It is a joy turning into the property each day and being greeted by all the little pre-school children that are about to eat lunch. The smiles on their faces are infectious and mischievous, and we prepare ourselves for more “trouble.”

The musungus emerge from the car.

A morning greeter

We visited Joy’s classroom where she was working with Susan and Mary Mwansa, both students in Grade 8. Today, Joy was teaching them how to read a mathematical word problem and learn which operation is required. She wrote a sentence on the chalkboard and underlined the words “from” and “left.” This indicated that the problem requires subtraction. The problem also had fractions in it, so both Susan and Mary are learning how to subtract fractions. We looked at the book they are using and enquired if it is their schoolbook. Joy said no, that she brought the book in for the girls to learn extra lessons. We are constantly delighted (though not surprised) at the dedication of teachers to improve the student learning.

Joy, Susan and Mary

Before the staff meeting at noon, Jen and Theresa went off to meet, while Beth and Sreedevi were beckoned by some of the older girls to come read with them. What a lovely moment—to be invited by the girls to participate. This is new this year! The children have always been fascinated by us, but it is only now that there is the confidence and language ability to seek us out, especially by the girls. Out came the books, featuring Jelita and Mulenga (the Bemba equivalent of Dick and Jane). As the girls read, we worked with them on pronunciation. “H” is not used in Bemba, so the girls say “ouse” instead of “house.” Similarly, the letter L is pronounced with an “R” sound. They say “rooking” instead of “looking.” As we worked with them, we noticed that many “site read;” they have memorized most of the words, but when they come across a word they don’t know, they tend to guess what it is, as they have not yet learned how to read phonetically. We made a note to ourselves to check in with the teachers to find out what the current reading teaching methodology is in Zambia. We started working with the girls on identifying the letters and the sounds. We also saw how diligent the teachers are in making sure the girls pronounce the words correctly. Joy, for example, will have one of the girls say a word several times in a row until she has said it correctly! Again, an example of how committed the teachers are.

Sreedevi and friends

Beth works with Jen.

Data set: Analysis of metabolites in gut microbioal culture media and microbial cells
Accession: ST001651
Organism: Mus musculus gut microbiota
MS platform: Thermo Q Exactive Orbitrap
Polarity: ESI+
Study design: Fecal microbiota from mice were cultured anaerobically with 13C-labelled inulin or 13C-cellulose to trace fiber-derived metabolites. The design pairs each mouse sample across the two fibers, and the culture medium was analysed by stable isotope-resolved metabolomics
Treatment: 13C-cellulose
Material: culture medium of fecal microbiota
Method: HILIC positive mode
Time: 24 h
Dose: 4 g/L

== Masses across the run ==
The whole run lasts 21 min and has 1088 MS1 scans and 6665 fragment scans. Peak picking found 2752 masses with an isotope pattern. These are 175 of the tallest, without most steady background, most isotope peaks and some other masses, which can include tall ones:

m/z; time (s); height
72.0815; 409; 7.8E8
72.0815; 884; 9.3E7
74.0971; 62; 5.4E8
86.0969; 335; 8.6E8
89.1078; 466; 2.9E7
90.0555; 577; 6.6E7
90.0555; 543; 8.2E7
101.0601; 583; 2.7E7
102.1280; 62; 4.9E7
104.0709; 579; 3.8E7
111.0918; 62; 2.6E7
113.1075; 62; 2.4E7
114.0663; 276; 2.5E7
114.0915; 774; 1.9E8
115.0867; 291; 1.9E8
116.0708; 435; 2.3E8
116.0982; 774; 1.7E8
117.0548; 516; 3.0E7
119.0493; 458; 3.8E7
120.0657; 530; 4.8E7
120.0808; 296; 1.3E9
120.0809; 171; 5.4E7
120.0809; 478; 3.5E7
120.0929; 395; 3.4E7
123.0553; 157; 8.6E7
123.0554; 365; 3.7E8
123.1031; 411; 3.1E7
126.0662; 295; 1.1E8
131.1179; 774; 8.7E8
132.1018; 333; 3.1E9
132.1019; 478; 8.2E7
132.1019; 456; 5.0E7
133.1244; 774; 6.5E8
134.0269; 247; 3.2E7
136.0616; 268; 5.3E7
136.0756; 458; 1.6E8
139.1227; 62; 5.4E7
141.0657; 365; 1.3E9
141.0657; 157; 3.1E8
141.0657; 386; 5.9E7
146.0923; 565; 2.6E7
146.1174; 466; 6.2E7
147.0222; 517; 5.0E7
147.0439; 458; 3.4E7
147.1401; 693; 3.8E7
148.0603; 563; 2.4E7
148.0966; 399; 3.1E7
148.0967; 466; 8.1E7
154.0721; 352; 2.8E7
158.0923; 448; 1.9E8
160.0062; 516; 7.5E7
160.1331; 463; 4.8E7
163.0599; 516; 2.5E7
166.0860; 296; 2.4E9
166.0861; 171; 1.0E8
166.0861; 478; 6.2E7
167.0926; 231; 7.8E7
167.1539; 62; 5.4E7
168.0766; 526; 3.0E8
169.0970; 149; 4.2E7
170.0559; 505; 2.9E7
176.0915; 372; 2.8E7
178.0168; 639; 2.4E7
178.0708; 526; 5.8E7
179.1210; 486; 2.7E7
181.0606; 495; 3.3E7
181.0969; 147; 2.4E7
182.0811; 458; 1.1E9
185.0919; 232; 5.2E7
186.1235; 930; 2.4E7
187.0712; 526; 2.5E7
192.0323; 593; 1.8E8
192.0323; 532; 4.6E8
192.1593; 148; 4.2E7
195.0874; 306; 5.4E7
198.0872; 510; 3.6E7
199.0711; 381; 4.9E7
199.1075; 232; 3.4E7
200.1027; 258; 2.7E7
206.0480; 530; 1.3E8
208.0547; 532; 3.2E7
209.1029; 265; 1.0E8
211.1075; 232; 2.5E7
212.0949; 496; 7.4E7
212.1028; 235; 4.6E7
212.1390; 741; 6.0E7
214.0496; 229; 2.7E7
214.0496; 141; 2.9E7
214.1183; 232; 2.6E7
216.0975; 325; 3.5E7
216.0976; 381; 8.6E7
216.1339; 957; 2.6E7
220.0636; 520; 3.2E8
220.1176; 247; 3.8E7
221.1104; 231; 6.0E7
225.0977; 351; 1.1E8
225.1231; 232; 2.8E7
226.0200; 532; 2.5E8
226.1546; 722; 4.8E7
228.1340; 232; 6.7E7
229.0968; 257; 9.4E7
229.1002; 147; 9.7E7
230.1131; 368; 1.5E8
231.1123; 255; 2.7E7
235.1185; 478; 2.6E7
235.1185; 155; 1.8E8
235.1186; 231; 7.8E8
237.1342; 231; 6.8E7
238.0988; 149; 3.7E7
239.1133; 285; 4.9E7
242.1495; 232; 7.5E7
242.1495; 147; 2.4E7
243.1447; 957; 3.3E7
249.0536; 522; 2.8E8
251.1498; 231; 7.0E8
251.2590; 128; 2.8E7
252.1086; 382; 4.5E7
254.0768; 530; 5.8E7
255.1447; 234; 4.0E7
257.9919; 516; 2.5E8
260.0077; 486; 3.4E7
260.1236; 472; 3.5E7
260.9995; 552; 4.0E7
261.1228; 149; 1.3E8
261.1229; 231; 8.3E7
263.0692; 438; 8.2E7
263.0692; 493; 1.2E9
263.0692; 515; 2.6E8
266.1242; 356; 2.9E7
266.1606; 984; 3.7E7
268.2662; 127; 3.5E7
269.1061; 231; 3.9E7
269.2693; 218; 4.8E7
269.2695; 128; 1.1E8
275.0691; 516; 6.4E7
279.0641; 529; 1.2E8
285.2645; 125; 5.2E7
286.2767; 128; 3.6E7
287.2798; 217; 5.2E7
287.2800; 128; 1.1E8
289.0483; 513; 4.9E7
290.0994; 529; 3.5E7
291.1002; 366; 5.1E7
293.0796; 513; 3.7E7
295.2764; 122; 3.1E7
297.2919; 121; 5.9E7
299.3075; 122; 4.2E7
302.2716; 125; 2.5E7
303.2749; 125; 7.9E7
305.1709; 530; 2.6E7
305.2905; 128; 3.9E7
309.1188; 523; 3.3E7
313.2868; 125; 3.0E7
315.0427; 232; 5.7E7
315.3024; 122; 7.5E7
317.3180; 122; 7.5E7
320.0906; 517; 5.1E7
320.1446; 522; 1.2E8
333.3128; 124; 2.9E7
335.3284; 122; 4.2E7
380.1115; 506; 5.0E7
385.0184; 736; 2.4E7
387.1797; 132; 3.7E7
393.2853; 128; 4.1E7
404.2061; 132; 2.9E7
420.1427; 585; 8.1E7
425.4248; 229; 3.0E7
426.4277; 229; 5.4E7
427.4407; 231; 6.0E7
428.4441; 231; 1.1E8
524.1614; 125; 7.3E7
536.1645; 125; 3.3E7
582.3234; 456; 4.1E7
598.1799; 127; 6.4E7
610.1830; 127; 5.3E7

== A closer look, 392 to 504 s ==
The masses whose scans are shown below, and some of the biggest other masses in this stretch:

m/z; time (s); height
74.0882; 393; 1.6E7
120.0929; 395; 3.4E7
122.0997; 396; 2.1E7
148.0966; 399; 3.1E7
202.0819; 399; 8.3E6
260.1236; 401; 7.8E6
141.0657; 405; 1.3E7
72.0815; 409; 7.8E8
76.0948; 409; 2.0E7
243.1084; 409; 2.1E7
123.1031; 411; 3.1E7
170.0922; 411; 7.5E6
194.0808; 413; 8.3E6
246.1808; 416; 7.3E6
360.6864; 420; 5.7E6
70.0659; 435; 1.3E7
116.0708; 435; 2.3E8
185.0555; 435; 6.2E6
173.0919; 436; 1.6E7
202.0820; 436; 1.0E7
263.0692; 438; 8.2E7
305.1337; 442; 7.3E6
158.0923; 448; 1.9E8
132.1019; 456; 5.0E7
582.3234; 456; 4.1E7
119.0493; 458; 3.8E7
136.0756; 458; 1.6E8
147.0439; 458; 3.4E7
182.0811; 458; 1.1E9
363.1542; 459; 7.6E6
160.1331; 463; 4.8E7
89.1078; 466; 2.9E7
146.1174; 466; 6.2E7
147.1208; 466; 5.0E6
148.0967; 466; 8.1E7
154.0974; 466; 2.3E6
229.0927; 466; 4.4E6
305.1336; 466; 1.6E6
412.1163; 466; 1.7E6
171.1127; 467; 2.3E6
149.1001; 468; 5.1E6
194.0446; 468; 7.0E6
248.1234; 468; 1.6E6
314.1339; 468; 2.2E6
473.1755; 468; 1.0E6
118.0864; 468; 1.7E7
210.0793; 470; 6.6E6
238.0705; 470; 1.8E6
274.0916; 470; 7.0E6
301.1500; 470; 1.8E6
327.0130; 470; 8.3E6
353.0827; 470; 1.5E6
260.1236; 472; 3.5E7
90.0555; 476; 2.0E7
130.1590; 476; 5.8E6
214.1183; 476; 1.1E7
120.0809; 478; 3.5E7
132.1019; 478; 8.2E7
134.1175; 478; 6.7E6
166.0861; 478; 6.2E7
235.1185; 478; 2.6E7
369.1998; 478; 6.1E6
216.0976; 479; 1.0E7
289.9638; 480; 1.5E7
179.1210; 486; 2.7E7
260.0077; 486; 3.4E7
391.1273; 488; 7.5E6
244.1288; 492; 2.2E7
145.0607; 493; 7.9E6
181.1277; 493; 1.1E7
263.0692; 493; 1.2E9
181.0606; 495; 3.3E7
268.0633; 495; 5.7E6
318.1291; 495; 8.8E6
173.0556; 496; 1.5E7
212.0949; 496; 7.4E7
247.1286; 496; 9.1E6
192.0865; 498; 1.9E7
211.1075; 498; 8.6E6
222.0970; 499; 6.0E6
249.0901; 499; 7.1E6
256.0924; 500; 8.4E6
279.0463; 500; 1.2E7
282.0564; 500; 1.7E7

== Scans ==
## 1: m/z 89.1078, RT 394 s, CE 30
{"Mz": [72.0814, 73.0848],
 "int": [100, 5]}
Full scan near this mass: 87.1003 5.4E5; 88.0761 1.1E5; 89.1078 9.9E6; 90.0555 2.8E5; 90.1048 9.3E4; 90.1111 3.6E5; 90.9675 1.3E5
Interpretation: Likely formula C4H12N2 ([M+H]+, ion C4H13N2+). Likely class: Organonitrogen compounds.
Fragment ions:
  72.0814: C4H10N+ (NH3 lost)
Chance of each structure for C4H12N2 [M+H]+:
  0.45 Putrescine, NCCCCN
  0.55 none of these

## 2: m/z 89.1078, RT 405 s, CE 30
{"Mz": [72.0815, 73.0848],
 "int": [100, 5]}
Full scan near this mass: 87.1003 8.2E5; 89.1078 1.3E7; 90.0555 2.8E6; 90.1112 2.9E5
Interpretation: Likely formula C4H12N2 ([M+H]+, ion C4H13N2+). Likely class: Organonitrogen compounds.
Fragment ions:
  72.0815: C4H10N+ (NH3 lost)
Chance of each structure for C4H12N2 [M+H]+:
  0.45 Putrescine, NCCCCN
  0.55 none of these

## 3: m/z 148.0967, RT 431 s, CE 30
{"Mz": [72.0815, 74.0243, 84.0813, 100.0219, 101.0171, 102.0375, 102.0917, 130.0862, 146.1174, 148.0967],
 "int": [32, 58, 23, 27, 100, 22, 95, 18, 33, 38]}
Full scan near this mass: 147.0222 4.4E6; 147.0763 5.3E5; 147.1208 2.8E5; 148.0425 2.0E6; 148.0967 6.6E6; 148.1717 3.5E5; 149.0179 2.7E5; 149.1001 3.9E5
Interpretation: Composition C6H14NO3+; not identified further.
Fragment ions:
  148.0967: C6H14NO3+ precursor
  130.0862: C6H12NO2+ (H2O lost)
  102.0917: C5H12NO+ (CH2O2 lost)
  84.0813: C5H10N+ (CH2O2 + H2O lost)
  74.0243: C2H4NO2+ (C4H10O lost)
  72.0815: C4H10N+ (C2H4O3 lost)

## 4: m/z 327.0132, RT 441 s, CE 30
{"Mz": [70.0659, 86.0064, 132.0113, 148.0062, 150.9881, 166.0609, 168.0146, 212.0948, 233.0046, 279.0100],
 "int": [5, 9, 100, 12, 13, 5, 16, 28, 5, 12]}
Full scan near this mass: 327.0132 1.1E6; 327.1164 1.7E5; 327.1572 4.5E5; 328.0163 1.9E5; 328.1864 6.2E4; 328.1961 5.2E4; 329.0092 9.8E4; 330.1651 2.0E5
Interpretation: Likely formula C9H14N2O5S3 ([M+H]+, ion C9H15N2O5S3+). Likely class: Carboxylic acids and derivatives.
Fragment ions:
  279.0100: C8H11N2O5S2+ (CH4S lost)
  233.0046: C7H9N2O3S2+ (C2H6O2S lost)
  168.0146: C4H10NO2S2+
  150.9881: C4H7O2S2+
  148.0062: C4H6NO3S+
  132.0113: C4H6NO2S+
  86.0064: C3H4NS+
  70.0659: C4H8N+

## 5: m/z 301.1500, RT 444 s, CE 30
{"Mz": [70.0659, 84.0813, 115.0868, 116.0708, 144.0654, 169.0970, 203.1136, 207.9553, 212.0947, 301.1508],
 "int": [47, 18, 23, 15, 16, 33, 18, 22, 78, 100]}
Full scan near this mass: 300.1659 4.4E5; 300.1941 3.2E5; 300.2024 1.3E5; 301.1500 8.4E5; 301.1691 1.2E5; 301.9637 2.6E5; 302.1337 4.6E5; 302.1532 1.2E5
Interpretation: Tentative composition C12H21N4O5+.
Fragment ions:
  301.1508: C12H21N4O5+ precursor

Sreedevi and company move outdoors into the beautiful summer air. Susan, in the middle, a delightful and, we project, brave young woman in a wheelchair, turns out to be one of the strongest readers. She is in Charles’s class. Charles has the students whose families do not have the funds to put them into government school. Given how well they read, it is clear they are getting a good education!

We had a few minutes to visit with the cooking staff.

Charity getting ready for the next round of cooking.

The servers, left to right: Christine, Joanne, Mirriam

At noon, we met with the teachers to continue the conversation about the girls program, identifying the areas of the program and the various components of each one. Often a theme emerges during a trip, and this time the Bemba proverb “panono, panono,” (slowly, slowly) comes up repeatedly. As we talk about the girls program in our meetings, we have been using the metaphor of building a house, all agreeing that if the foundation is not strong, and we are in a hurry to get somewhere, the house may well fall down in the first big storm (a true and real story here!) While there are countless NGOs (non-governmental organizations) doing similar work all over Africa, it is quite rare to have the entire project administered from within the community, at least in a community as poor at Kantolomba. No “experts” have been brought in, no one trained in development; the whole project stands on the shoulders of a group of incredibly determined, strong, huge-hearted women (and a few great men). When we meet we speak slowly, we repeat ideas, we make points in many different ways until everyone in the room is with us. “I am behind,” someone will say when they are not tracking what we are talking about. We stop and find another way to phrase the point. It is a lovely practice. Where would we be going if we did not have the time to bring everyone with us?